A Closer Listen


Bruckner’s symphony is pointedly cast in the key of D minor—the key of Beethoven’s Ninth—and opens similarly: ominous, rumbling strings playing tremolo, in this case on a unison D. The sustained notes in the basses and low brass bring to mind the organ pedal tones Bruckner would have played with his feet. As the movement slowly builds to its initial grand statement (the full orchestra playing in octaves) and to a series of subsidiary themes, these long organ tones are never far away, held long beyond their expected duration to create a sense of anticipation. Resolution finally arrives with an enormous, intense recapitulation; one can’t help but admire, with our modern ears, the sonic power of a massive brass section, backed by strings and winds; before the advent of amplification, this was as loud as music got. And few works since can match the magnitude (or amplitude) of the coda. The opening of the second movement, a quick and lively Scherzo, is another prime example of the influence of Bruckner’s knowledge of the organ. The strings, quickly and delicately plucked against a sustained and slowly evolving chord in the winds and brass, are reminiscent of an organist playing a sustained chord while continually coloring it with different stops. After this introduction, the movement jumpstarts with pulsating rhythms, driving the movement into distant keys. The central Trio section, animated by strings in counterpoint with wind melodies, is in the remote key of F-sharp major (almost as distant from the opening as functional harmony allows) before returning to the propulsive opening material.

After the second movement savagely beats its rhythm into near-oblivion, we are given the elegiac third. Unlike its model—the Adagio from Beethoven’s Ninth—this movement is not a pastoral reprieve from more intense subjects; rather, it is among the most heartrending works of Bruckner’s oeuvre, his own “Farewell to Life.” It contains some of the most expressively dissonant music written to that date. Fleeting, contrasting sections—bucolic and occasionally ecclesiastical in tone—only seem to emphasize the searing return of the opening material. Pushing the expressive potential of chromatic music to its limits, the movement drives inexorably to an enormous climax, following which the coda dissolves into an atmosphere of profound peace.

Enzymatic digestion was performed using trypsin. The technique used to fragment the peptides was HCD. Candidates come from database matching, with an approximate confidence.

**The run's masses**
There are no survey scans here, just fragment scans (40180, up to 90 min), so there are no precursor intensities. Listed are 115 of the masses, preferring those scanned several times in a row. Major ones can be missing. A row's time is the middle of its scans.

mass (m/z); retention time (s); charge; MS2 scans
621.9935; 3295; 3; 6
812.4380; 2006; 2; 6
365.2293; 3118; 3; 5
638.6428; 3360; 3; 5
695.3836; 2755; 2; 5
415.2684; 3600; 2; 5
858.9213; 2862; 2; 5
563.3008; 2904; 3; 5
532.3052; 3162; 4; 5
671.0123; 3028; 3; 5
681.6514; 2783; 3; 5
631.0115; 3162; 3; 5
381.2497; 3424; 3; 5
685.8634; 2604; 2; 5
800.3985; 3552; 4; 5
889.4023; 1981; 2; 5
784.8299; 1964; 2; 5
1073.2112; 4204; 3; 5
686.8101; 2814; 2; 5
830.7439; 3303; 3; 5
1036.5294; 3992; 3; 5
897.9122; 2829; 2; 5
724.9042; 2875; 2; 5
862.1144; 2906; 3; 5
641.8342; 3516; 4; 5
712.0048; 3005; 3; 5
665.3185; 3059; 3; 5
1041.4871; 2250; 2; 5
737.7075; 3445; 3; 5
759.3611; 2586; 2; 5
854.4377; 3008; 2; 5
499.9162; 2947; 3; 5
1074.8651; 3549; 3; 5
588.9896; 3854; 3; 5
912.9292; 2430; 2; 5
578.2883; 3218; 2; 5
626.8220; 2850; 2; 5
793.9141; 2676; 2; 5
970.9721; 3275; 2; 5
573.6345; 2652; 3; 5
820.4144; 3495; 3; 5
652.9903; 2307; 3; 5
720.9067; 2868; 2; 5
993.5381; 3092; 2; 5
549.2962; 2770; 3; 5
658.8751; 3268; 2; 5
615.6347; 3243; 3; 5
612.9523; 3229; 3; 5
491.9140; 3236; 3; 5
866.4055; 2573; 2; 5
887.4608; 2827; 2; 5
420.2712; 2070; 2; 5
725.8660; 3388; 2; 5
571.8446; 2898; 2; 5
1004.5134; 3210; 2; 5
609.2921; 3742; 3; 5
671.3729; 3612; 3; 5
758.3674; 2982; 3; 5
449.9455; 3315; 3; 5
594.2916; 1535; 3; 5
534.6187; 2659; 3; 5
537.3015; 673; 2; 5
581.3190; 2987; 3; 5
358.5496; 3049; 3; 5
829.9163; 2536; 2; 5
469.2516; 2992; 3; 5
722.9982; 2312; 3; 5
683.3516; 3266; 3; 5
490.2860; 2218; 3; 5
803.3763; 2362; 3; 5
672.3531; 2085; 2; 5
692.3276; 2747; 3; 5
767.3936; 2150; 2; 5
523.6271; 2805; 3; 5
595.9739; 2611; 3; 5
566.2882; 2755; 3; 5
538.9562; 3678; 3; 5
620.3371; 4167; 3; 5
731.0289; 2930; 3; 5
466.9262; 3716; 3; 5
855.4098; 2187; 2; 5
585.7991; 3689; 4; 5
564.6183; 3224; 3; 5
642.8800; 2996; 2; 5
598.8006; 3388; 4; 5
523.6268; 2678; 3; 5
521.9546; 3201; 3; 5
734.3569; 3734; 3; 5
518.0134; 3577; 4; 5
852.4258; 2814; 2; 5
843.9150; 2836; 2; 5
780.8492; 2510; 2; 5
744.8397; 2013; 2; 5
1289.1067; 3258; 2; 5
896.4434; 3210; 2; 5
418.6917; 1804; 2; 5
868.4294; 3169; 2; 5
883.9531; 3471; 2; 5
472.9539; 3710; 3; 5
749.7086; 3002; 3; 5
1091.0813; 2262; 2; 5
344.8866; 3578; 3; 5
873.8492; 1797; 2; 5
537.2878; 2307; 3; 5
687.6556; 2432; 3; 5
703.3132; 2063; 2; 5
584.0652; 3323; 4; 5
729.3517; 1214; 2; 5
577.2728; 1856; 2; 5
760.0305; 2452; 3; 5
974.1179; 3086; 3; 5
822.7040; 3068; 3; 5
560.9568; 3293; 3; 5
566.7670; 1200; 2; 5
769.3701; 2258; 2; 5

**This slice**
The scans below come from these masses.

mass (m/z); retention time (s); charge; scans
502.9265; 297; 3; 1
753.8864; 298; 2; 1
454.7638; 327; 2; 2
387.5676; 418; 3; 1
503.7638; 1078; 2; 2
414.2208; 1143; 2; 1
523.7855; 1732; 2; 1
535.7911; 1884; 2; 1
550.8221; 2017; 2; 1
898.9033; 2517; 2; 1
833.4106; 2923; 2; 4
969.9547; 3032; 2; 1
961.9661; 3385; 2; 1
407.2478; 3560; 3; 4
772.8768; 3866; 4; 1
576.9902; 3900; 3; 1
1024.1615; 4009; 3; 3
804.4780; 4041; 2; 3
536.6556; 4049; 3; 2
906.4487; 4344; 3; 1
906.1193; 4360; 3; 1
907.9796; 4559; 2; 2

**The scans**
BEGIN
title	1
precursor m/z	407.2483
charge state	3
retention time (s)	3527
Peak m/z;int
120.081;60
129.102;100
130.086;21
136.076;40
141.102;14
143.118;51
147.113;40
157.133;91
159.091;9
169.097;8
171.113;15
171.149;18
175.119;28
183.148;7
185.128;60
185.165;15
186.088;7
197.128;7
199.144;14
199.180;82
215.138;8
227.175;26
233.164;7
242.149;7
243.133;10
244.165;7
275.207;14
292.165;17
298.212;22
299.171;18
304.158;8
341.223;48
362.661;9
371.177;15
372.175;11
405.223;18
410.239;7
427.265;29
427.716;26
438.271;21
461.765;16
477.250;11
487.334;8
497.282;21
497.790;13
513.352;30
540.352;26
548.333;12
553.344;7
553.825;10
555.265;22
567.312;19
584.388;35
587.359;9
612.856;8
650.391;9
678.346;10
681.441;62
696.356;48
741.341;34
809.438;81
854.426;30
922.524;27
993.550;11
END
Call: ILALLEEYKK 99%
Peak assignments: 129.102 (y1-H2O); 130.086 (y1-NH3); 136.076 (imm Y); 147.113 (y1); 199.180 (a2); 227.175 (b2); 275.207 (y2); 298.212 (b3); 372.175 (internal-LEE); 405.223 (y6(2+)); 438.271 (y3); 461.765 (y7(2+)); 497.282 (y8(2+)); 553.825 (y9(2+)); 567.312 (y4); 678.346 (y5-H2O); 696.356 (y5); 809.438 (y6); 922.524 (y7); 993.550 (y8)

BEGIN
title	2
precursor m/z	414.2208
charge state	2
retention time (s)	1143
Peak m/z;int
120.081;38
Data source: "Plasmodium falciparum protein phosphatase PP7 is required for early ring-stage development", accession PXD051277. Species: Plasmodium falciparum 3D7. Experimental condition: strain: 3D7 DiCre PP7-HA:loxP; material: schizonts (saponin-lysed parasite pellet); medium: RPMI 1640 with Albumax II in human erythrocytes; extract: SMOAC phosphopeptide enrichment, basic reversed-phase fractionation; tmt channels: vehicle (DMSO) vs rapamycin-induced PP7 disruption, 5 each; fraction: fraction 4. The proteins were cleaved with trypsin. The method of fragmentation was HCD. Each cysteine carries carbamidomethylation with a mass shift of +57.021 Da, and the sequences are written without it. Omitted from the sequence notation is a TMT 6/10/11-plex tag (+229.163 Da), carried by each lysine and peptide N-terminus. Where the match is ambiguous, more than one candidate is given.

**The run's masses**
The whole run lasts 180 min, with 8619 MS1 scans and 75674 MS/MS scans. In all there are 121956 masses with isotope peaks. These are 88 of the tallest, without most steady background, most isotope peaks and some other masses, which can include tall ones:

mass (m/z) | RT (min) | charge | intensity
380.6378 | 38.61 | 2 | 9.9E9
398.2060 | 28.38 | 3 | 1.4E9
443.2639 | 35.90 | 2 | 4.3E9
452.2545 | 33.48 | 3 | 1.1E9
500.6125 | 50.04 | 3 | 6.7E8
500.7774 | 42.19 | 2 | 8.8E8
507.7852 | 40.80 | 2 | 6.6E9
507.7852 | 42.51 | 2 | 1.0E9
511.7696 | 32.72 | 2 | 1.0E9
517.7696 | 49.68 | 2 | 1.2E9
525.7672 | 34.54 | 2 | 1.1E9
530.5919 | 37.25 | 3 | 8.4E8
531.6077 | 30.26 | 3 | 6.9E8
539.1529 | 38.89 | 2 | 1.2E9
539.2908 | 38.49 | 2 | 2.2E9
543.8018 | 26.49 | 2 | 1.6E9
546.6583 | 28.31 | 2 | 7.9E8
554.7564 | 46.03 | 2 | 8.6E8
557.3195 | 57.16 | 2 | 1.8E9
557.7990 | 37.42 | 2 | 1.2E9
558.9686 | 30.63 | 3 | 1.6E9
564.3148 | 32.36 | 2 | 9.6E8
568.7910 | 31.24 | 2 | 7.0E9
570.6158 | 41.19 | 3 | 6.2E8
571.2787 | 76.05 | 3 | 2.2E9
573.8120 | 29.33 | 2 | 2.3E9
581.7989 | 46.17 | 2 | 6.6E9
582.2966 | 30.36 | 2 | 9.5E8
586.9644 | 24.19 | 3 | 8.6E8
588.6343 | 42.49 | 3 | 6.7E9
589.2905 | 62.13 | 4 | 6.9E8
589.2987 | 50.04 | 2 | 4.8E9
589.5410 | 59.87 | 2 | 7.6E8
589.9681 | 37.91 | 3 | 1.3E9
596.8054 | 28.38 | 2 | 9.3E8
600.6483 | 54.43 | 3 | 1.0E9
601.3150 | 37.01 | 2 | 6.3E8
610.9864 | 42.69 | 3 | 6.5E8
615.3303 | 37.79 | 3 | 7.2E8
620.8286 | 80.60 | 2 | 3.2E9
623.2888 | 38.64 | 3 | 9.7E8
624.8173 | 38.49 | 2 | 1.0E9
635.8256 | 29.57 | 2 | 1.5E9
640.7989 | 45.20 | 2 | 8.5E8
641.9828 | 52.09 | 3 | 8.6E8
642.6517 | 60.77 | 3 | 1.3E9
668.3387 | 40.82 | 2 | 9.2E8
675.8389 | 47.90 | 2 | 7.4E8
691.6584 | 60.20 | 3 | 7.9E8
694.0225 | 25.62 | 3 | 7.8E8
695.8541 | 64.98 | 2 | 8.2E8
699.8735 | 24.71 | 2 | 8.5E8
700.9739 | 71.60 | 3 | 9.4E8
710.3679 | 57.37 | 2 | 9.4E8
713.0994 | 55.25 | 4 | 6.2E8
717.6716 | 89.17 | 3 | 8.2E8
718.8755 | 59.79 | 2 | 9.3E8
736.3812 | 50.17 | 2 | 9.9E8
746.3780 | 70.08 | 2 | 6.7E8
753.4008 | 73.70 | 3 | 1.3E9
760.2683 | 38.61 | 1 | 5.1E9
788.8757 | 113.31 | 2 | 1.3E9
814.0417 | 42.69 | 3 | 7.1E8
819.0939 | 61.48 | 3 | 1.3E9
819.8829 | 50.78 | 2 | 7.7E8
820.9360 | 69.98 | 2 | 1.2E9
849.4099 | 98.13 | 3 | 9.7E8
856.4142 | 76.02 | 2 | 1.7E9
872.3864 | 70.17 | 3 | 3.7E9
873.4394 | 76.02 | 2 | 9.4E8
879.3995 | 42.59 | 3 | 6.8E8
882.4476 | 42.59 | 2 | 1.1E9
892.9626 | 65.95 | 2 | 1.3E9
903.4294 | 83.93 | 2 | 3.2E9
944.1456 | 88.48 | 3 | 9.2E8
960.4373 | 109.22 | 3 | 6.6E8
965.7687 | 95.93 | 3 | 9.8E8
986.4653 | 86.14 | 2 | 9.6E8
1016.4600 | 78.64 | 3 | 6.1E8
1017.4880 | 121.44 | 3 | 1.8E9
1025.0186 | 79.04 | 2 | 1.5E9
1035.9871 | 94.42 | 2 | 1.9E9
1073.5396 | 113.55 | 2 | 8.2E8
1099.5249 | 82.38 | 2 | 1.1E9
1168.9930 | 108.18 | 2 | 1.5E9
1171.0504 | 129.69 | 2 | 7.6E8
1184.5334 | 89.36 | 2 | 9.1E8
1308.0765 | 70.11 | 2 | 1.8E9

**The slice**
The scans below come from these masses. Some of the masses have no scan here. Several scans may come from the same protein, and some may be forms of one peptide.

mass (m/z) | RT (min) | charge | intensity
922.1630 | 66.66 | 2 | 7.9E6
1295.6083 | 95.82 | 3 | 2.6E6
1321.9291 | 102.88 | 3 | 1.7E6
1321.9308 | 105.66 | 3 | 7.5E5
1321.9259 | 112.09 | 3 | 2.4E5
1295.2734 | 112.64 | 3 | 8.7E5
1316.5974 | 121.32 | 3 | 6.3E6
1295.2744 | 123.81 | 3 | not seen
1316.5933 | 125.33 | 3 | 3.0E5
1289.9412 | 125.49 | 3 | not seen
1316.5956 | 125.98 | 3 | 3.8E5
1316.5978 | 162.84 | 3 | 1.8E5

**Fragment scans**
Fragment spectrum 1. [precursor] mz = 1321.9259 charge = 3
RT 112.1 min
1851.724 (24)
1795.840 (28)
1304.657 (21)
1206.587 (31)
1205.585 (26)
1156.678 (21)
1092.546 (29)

All of this leads us to the newly completed Finale. Bruckner, in failing health and well aware that the work would be his last, wanted to infuse its conclusion not only with what came before, but also with the intense spirituality that filled his life. The Finale is in the composer’s customary sonata form, which has three (rather than two) theme groups. An enigmatic introduction builds into a massive statement of the Finale’s principal theme, followed by a second or subsidiary theme group that uses much of the same motivic material quietly and in unison, as if completely hollowed out. All of this music is dominated by a persistent dotted rhythm that only breaks its hold as Bruckner introduces a glorious brass chorale, a theme he prefigures in the Adagio. This leads to a quotation, in the flute, from his own Te Deum—an earlier work for chorus and orchestra composed and dedicated “to God in gratitude for having safely brought me through so much anguish in Vienna.” The further course of the movement reveals that the angst that pervades the first three movements and much of the fourth was intended to be set in relief against a triumphant resolution, as the orchestra joins together, after so much rumination, for Bruckner’s concluding “Hallelujah,” a grand climax in—what else?—D major.


—Chris Cerrone

© 2012 The Carnegie Hall Corporation

The Carnegie Hall presentations of the Berliner Philharmoniker are made possible by a leadership gift from the Anna-Maria and Stephen Kellen Foundation.